Other searches followed, and Beland read them off: “10 ways to dispose of a body if you really need to.” “Can you throw away body parts?” “What does formaldehyde do?”

“How long does DNA last?” “Can identification be made on partial remains?” “Dismemberment and the best ways to dispose of a body.” “How to clean blood from wooden floor?” “Luminol to detect blood?” “What happens when you put body parts in ammonia?” “Is it better to throw crime scene clothes away or wash them?”

Among all those, early on, at 6:25 a.m., Brian Walshe allegedly searches, “How long for someone to be missing to inherit?” It seemed the sequel to a search Brian Walshe conducted days before Ana Walshe disappeared, on Dec. 27, Beland said, for “What’s the best state to divorce for a man?”

“Rather than divorce, it is believed that Brian Walshe dismembered Ana Walshe and discarded her body,” Beland said in summary of more than 10 minutes of details.

Those details — from shopping sprees that seem so dark in the hindsight of everything else to the DNA uncovered from a Swampscott dumpster — expanded upon the drips and drops of information authorities had disclosed since issuing the missing poster on Jan. 5 that included the photo of Ana standing with a slight smile and arms crossed in front of the Washington Monument that so quickly became famous across the world.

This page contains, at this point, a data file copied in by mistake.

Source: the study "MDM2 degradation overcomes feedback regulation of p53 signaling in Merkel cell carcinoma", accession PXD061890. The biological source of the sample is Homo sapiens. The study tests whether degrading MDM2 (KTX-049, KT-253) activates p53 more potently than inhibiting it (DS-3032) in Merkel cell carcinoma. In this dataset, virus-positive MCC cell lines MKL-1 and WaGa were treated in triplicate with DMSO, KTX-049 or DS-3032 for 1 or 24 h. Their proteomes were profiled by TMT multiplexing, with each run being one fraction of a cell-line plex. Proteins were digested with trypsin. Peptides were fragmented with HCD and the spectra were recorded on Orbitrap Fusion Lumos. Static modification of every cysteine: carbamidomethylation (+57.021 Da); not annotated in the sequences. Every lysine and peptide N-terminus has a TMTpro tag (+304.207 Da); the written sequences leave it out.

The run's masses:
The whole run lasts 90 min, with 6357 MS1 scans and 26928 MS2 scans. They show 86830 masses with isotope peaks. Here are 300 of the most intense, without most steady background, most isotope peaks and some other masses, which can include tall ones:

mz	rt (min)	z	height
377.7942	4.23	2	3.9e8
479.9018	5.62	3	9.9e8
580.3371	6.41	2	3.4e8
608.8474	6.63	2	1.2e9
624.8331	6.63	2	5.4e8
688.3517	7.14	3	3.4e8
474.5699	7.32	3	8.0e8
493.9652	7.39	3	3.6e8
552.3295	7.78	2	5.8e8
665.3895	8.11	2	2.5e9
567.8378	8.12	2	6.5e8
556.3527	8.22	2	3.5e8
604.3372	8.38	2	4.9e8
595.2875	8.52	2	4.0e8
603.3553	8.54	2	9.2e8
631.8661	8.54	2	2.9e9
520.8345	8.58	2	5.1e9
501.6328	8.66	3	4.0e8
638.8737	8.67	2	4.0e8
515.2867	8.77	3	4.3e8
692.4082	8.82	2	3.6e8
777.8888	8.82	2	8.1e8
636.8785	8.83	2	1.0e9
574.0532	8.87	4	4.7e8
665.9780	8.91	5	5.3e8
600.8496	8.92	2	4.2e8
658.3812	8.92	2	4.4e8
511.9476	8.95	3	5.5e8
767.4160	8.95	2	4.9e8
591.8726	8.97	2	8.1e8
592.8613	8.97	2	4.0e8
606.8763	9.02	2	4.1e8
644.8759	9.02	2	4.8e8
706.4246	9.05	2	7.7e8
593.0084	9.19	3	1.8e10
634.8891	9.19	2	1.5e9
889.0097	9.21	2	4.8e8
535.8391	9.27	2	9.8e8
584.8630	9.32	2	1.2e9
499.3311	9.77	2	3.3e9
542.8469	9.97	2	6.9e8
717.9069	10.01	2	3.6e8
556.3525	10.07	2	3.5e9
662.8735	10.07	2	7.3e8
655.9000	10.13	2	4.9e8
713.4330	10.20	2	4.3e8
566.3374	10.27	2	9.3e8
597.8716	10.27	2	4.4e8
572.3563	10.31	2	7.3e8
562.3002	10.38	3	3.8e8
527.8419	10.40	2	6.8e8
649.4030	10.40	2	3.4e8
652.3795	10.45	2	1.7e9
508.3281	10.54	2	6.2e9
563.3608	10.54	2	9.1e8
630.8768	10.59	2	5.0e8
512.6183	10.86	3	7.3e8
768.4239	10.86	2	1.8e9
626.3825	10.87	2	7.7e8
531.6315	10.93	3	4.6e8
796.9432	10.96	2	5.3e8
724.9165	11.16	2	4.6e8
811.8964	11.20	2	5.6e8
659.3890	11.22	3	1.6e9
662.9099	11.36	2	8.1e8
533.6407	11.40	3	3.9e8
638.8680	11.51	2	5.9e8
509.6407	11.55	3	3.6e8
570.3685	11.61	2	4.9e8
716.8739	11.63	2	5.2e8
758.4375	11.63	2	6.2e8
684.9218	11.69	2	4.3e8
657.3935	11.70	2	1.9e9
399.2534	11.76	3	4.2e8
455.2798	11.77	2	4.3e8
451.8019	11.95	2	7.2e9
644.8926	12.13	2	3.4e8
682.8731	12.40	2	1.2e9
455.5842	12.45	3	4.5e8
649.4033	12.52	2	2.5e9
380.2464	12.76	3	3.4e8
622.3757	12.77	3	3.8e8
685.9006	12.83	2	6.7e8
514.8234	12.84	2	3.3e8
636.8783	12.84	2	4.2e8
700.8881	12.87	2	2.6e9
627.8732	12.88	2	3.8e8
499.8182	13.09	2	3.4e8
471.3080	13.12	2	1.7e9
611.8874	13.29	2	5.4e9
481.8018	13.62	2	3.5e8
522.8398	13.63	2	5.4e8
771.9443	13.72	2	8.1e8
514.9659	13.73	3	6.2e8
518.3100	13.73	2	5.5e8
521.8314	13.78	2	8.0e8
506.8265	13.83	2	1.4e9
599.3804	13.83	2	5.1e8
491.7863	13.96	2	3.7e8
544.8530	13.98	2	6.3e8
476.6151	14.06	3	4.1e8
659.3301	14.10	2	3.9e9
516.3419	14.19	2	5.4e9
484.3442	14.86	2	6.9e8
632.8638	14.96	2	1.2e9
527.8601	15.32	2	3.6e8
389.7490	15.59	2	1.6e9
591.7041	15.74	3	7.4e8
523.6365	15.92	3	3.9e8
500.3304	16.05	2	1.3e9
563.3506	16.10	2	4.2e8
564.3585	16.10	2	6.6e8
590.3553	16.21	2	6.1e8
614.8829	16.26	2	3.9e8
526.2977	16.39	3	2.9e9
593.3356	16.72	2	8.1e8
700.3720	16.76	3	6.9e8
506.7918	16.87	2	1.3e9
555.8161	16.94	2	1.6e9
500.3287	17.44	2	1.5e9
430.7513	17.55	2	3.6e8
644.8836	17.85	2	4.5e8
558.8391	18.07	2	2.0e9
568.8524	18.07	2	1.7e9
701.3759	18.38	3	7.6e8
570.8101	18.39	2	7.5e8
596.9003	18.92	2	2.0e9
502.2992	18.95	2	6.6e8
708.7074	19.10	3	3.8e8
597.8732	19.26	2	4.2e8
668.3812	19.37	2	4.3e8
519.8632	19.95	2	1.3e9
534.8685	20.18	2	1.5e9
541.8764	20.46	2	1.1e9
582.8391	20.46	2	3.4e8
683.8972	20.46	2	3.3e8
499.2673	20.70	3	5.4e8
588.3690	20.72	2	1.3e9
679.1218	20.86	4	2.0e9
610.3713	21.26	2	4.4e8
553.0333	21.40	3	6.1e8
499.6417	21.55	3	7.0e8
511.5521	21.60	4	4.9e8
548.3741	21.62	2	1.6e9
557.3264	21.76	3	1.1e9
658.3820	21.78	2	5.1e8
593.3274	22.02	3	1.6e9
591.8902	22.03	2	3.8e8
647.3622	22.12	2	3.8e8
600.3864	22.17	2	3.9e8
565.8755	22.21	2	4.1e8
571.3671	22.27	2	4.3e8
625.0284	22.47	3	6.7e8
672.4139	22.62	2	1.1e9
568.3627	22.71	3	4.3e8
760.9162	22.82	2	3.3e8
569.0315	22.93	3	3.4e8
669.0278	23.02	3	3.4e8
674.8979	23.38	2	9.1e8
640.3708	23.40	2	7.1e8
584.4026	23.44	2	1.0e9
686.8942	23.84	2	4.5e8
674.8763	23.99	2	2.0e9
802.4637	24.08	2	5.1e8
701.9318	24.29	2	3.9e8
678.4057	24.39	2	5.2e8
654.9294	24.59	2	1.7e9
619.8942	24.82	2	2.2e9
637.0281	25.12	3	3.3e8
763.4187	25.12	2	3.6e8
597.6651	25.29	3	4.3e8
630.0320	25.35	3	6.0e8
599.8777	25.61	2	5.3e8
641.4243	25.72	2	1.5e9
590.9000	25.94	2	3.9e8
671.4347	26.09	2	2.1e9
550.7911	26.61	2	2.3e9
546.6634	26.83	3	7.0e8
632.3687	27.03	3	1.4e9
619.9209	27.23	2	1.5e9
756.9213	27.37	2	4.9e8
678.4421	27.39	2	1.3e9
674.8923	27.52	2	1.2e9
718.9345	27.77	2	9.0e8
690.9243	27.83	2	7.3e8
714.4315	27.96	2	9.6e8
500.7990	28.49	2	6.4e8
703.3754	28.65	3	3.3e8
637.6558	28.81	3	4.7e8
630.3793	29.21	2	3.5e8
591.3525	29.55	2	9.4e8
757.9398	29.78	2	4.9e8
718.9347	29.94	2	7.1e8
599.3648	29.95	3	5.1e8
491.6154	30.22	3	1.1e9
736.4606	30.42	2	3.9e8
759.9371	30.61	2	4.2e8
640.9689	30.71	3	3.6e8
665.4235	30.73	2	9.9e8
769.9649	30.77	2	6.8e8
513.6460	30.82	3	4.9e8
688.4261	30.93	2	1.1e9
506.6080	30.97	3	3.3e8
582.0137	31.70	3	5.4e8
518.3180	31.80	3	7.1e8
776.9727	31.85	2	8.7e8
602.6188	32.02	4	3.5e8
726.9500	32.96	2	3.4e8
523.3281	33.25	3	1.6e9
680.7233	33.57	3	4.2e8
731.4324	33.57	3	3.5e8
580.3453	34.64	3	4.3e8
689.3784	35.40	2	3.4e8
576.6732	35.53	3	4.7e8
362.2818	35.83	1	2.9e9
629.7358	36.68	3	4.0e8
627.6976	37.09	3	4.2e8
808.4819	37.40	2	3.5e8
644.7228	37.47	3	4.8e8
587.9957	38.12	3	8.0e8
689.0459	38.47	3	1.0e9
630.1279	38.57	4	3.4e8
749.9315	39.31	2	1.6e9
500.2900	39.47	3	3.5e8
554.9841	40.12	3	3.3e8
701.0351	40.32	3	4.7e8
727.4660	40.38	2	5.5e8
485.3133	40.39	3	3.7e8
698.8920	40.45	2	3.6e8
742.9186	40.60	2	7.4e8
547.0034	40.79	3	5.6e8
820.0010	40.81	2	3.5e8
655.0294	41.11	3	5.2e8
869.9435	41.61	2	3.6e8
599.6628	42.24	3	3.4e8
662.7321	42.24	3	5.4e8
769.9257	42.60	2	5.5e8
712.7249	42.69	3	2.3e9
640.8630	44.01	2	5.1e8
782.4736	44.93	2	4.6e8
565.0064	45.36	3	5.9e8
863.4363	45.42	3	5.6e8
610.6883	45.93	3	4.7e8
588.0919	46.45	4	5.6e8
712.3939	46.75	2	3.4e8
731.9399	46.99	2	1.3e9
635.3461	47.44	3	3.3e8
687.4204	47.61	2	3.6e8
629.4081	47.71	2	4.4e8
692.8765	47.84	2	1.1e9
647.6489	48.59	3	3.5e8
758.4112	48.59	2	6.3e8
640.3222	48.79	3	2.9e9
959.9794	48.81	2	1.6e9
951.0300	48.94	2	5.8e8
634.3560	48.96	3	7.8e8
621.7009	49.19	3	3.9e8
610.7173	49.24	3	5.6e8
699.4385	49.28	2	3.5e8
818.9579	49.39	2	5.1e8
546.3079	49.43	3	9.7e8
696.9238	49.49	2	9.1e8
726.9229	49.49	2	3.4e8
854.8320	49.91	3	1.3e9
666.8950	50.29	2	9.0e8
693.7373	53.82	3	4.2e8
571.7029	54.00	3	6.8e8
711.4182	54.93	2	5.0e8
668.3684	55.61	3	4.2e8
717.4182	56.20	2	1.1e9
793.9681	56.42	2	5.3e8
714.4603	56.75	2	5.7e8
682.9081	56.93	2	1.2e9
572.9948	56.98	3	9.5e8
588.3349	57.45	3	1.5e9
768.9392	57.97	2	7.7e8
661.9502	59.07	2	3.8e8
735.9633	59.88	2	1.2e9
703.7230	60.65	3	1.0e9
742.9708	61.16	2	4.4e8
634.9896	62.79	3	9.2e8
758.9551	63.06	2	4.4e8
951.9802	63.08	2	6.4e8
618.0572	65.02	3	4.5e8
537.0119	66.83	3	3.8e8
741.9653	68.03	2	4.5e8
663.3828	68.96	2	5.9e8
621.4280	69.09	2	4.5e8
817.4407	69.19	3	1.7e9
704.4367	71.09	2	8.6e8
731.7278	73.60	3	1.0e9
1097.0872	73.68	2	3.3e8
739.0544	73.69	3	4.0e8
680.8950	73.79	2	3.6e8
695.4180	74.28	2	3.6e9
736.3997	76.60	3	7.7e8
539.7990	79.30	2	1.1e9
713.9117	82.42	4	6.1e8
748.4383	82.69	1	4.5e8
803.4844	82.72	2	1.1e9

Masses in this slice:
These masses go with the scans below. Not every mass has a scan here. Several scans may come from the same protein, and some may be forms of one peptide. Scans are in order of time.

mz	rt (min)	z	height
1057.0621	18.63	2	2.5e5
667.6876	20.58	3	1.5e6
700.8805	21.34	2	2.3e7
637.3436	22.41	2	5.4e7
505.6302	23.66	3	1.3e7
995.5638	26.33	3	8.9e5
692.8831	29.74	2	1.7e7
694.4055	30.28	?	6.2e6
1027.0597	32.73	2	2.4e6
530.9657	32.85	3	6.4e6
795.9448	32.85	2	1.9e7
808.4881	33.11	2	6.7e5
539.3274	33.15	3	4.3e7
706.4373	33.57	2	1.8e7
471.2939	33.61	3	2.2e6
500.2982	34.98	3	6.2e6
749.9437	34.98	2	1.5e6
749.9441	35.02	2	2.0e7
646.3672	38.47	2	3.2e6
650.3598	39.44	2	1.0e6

Many of those items Brian Walshe purchased in cash at the Home Depot in Rockland on Jan. 2 would turn up at a dumpster in the southeast corner of the complex where his mother lives in Swampscott, Beland said.

Video surveillance allegedly caught him making several trips to dumpsters in the region, including a Jan. 3 trip to an apartment complex in Abington where Beland said surveillance video showed a man matching Brian Walshe’s description get out of a Volvo with a bag that appeared heavy, as he had to “heft it” into the dumpster.

Twenty minutes later, it was another Abington apartment complex dumpster, the prosecutor said. The same day featured a few more criminological alleged searches: “What happens to hair on a dead body?” “What is the rate of decomposition on a body in a plastic bag compared to on a surface in the woods?” “Can baking soda make a body smell good?”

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Police searches of those dumpsters turned up nothing, Beland said, as their contents had already been taken to a facility to be shredded and incinerated by the time police got word of them. But it was a different story for the Jan. 5 trip to the Swampscott dumpster, because investigators caught the bags at a transfer station in Peabody.

In that transfer station, Beland said, were 10 trash bags that give the case its hardest evidence. Among the items recovered were familiar from the Home Depot trip, including a Tyvek suit, gloves, cleaning agents, a hacksaw, a hatchet and some cutting shears.

Also found, however, were the boots and the Cartier purse Ana was said to be wearing when she was last seen, as well as a necklace she has been seen wearing in photographs, the prosecutor said — and even a COVID-19 vaccination card in Ana’s name. Also some carpet, rugs, towels, rags and a pair of slippers.

“Many of these items contained stains consistent with blood,” Beland said, adding that DNA testing revealed that’s just what the stains were — and that Brian and Ana Walshe were the bloody contributors.